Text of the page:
The US House of Representatives has voted to regulate mortgage brokers in an attempt to prevent a recurrence of the current housing market crisis.
Default rates have reached record levels in the US
The bill calls for the licensing of mortgage brokers and loan officers and also bans predatory lending practices.
Lenders would have to take steps to ensure that prospective borrowers would be able to repay their loans.
There would also be a ban on incentive schemes that encouraged brokers to steer borrowers into unsuitable loans.
Sue your bank
The bill also contains provisions that would allow borrowers to sue the bank that issued the mortgage, even if they sold it on to bondholders, if the bank had not exercised 'due diligence' in checking that the loans were made fairly.
This provision is fiercely opposed by the mortgage industry, which argues it would kill the $6 trillion mortgage bond market, and make it more difficult for poor people to get mortgages.
"What we have today is a bill that cannot undo what happened, but makes it much less likely it will happen in the future," said Congressman Barney Frank, chairman of the House Financial Services Committee.
The bill will face a rougher passage in the Senate. The Senate Banking Committee has not yet introduced its own bill to tackle the sub-prime crisis, and the two measures would have to be reconciled by a joint committee before becoming law.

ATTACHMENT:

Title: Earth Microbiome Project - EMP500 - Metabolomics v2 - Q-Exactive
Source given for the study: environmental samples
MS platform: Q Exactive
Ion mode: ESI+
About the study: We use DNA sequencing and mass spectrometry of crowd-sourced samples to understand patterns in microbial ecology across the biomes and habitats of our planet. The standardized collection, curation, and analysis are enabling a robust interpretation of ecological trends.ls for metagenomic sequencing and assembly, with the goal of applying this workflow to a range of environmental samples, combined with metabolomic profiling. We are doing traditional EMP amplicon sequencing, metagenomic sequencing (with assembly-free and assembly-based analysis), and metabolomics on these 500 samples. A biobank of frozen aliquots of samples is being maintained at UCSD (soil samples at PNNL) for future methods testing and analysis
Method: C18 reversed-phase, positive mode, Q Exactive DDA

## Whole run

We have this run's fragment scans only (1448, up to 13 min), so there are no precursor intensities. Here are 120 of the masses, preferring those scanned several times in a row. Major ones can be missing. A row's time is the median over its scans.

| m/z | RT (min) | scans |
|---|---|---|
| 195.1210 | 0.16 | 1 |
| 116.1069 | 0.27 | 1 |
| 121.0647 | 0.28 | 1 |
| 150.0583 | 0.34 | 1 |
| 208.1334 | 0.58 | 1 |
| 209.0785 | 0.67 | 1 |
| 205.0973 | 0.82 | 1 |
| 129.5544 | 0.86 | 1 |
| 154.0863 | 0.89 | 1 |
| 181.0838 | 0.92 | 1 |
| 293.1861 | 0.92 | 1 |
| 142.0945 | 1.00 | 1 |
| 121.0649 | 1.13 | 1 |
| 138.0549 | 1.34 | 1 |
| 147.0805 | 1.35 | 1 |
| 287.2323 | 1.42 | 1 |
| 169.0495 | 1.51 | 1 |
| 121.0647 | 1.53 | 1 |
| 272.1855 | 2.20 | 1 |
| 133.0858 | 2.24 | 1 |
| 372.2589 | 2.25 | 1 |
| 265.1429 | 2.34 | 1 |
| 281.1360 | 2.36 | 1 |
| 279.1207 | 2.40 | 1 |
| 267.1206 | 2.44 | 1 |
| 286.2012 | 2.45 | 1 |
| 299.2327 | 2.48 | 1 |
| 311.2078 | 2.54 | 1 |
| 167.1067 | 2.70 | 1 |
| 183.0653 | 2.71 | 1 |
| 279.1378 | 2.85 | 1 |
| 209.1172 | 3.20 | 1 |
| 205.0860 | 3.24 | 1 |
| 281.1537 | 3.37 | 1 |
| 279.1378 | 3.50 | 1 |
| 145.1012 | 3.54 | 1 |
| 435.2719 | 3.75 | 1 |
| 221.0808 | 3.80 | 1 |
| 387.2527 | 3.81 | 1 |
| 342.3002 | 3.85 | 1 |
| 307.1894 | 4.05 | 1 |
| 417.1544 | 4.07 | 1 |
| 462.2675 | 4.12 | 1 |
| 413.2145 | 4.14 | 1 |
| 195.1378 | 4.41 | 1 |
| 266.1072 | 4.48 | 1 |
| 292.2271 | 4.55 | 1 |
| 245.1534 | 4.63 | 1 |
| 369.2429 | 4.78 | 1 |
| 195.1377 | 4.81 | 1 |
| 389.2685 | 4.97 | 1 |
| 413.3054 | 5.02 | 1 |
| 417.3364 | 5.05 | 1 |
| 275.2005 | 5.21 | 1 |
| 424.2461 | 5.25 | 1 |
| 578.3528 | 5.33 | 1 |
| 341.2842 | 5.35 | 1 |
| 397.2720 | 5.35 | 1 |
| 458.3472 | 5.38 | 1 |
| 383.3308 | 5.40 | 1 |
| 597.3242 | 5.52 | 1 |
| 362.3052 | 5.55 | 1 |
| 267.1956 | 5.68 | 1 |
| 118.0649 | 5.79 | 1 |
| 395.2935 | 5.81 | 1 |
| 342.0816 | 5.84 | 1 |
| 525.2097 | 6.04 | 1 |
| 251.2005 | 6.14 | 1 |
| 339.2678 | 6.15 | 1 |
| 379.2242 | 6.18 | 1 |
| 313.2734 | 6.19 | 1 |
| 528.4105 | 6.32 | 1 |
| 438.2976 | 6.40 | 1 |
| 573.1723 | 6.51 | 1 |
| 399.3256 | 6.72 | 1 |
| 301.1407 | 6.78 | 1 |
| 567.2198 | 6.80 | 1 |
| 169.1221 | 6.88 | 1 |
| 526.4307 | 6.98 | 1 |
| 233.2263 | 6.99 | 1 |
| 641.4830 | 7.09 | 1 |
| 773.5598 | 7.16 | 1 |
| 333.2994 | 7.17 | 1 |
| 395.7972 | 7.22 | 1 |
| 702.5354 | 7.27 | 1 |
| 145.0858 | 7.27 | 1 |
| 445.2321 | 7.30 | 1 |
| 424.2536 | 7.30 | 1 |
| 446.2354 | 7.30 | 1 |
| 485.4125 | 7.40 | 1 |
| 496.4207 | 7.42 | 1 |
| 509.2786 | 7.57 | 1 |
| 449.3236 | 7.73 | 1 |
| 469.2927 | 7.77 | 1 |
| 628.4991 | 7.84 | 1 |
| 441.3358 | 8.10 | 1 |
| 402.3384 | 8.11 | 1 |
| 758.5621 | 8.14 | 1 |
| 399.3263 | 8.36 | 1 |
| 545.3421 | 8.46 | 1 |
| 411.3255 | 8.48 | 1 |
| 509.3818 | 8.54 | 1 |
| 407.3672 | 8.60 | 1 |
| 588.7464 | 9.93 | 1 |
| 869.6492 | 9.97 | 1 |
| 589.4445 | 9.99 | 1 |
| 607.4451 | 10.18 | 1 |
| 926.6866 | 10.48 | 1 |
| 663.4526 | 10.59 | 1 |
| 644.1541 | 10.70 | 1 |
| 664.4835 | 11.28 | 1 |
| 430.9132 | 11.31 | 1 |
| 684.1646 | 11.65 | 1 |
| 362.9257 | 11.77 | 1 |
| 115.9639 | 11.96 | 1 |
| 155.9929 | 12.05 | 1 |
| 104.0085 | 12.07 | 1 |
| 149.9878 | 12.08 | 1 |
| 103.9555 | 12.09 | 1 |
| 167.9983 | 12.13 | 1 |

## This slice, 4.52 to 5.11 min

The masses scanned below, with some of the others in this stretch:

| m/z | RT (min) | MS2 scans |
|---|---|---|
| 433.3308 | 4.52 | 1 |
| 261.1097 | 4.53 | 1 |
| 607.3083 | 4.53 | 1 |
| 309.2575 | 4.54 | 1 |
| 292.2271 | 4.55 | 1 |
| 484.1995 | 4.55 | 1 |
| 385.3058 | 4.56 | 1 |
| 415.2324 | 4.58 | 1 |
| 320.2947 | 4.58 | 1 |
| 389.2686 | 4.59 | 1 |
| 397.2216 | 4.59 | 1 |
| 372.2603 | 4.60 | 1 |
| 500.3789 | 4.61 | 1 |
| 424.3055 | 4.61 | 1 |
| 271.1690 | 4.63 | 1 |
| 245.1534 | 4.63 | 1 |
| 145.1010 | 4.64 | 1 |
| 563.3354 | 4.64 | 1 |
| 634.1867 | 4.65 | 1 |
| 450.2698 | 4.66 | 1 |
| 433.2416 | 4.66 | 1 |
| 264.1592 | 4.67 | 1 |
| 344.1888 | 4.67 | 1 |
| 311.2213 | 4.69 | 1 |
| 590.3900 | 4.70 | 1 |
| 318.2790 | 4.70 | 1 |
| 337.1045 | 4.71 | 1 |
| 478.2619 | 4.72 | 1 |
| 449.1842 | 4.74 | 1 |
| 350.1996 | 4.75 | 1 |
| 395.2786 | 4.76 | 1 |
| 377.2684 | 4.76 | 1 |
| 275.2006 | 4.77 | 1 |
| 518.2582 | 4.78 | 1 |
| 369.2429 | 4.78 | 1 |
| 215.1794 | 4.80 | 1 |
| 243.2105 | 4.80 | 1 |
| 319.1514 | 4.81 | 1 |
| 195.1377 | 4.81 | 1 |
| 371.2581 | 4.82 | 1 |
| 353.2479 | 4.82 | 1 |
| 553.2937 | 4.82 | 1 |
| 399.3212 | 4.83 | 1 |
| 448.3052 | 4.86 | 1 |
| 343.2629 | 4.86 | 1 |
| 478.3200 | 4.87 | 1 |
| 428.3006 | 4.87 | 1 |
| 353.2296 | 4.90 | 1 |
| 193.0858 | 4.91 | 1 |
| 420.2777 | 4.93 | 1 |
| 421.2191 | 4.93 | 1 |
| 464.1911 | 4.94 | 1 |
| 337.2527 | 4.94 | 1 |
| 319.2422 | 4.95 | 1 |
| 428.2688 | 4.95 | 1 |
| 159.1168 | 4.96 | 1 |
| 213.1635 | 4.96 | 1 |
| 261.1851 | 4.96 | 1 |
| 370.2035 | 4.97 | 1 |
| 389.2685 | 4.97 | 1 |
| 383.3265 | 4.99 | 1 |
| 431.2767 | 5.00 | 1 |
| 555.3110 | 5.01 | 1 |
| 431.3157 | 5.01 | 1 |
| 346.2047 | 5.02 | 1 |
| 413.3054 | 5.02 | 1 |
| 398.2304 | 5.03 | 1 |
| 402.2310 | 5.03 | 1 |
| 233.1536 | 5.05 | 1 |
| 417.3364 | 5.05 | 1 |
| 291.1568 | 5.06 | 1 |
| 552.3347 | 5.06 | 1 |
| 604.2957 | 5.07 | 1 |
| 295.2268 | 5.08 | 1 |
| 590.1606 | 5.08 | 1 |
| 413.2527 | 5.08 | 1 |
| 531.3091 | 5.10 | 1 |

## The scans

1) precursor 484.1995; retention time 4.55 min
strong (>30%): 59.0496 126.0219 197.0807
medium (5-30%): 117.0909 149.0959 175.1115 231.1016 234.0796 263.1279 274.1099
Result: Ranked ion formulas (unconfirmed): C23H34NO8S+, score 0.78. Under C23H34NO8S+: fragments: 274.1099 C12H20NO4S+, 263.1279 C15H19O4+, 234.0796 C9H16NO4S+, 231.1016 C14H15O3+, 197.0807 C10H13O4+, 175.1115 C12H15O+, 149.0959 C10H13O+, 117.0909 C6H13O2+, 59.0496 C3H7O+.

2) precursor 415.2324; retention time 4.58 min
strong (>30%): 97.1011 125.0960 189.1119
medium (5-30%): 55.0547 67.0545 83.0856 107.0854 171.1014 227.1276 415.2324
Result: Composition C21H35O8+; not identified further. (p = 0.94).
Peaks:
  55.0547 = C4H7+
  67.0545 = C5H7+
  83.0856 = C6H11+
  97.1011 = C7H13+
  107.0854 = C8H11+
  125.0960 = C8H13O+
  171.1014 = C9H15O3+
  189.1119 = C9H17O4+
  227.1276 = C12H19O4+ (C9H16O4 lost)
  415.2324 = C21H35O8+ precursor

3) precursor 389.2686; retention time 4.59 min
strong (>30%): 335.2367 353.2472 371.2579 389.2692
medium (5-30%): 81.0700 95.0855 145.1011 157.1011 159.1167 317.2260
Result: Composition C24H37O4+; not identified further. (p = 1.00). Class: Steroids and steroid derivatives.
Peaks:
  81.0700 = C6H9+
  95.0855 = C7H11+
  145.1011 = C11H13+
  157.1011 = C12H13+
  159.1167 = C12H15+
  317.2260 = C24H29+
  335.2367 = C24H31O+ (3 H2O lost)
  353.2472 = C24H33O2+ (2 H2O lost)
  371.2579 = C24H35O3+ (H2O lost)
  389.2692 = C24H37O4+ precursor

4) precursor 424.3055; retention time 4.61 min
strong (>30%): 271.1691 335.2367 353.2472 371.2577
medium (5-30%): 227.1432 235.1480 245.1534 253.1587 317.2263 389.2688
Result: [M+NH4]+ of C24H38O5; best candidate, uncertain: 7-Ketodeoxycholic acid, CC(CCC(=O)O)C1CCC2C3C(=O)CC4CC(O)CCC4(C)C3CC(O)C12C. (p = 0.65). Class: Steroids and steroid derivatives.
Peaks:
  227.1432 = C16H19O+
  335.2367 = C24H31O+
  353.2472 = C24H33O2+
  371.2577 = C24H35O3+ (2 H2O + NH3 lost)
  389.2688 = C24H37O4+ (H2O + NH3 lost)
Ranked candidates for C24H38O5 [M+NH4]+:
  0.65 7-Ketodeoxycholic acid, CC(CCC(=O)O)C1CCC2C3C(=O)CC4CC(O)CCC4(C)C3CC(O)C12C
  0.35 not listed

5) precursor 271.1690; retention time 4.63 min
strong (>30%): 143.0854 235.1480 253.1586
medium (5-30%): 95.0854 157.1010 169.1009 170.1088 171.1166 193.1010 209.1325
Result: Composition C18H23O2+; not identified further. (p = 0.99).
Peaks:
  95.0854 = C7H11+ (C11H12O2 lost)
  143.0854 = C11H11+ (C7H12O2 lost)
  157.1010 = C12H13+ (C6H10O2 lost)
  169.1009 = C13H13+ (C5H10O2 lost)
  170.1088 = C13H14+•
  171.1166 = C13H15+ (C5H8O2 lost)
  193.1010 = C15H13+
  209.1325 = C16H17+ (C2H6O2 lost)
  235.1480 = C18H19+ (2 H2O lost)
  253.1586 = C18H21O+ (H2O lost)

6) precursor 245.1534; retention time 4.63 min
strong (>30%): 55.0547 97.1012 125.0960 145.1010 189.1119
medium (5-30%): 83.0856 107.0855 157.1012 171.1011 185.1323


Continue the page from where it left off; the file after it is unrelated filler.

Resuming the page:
"Congress does two things very well: one is nothing and two is overreact," said Repubican Congressman Tom Price.
However, the bill passed by a wide margin in the House of Representatives, as northern Republicans joined with Democrats, who hold a slim majority, in backing the measures.
The growing wave of foreclosures across the US, which is destabilising the housing market and could lead to 2 million families losing their homes, has put pressure on Congress to do something to sort out the problem.
But the new legislation is mainly aimed at stopping sub-prime abuses from happening again, and it will not in itself stop foreclosures.
The Bush administration is hoping that lenders and borrowers will come to a voluntary agreement to renegotiate as many cases as possible before foreclosing, but so far only 1% of foreclosures have been renegotiated.
The US housing bubble was created by lenders loosening their standards for mortgage lending and giving loans to people who would previously have been ineligible.
Borrowers were attracted by low initial rates of interest, but found that they were unable to make their monthly payments once the interest rates increased.
That led to record defaults, which has had knock-on effects on banks worldwide that had bought up packages of US mortgage debt.
The US Fed has provided cash to money markets, and has cut interest rates twice so far, but credit markets are still frozen.
And so far major banks around the world have revealed more than $60bn in losses from the crisis.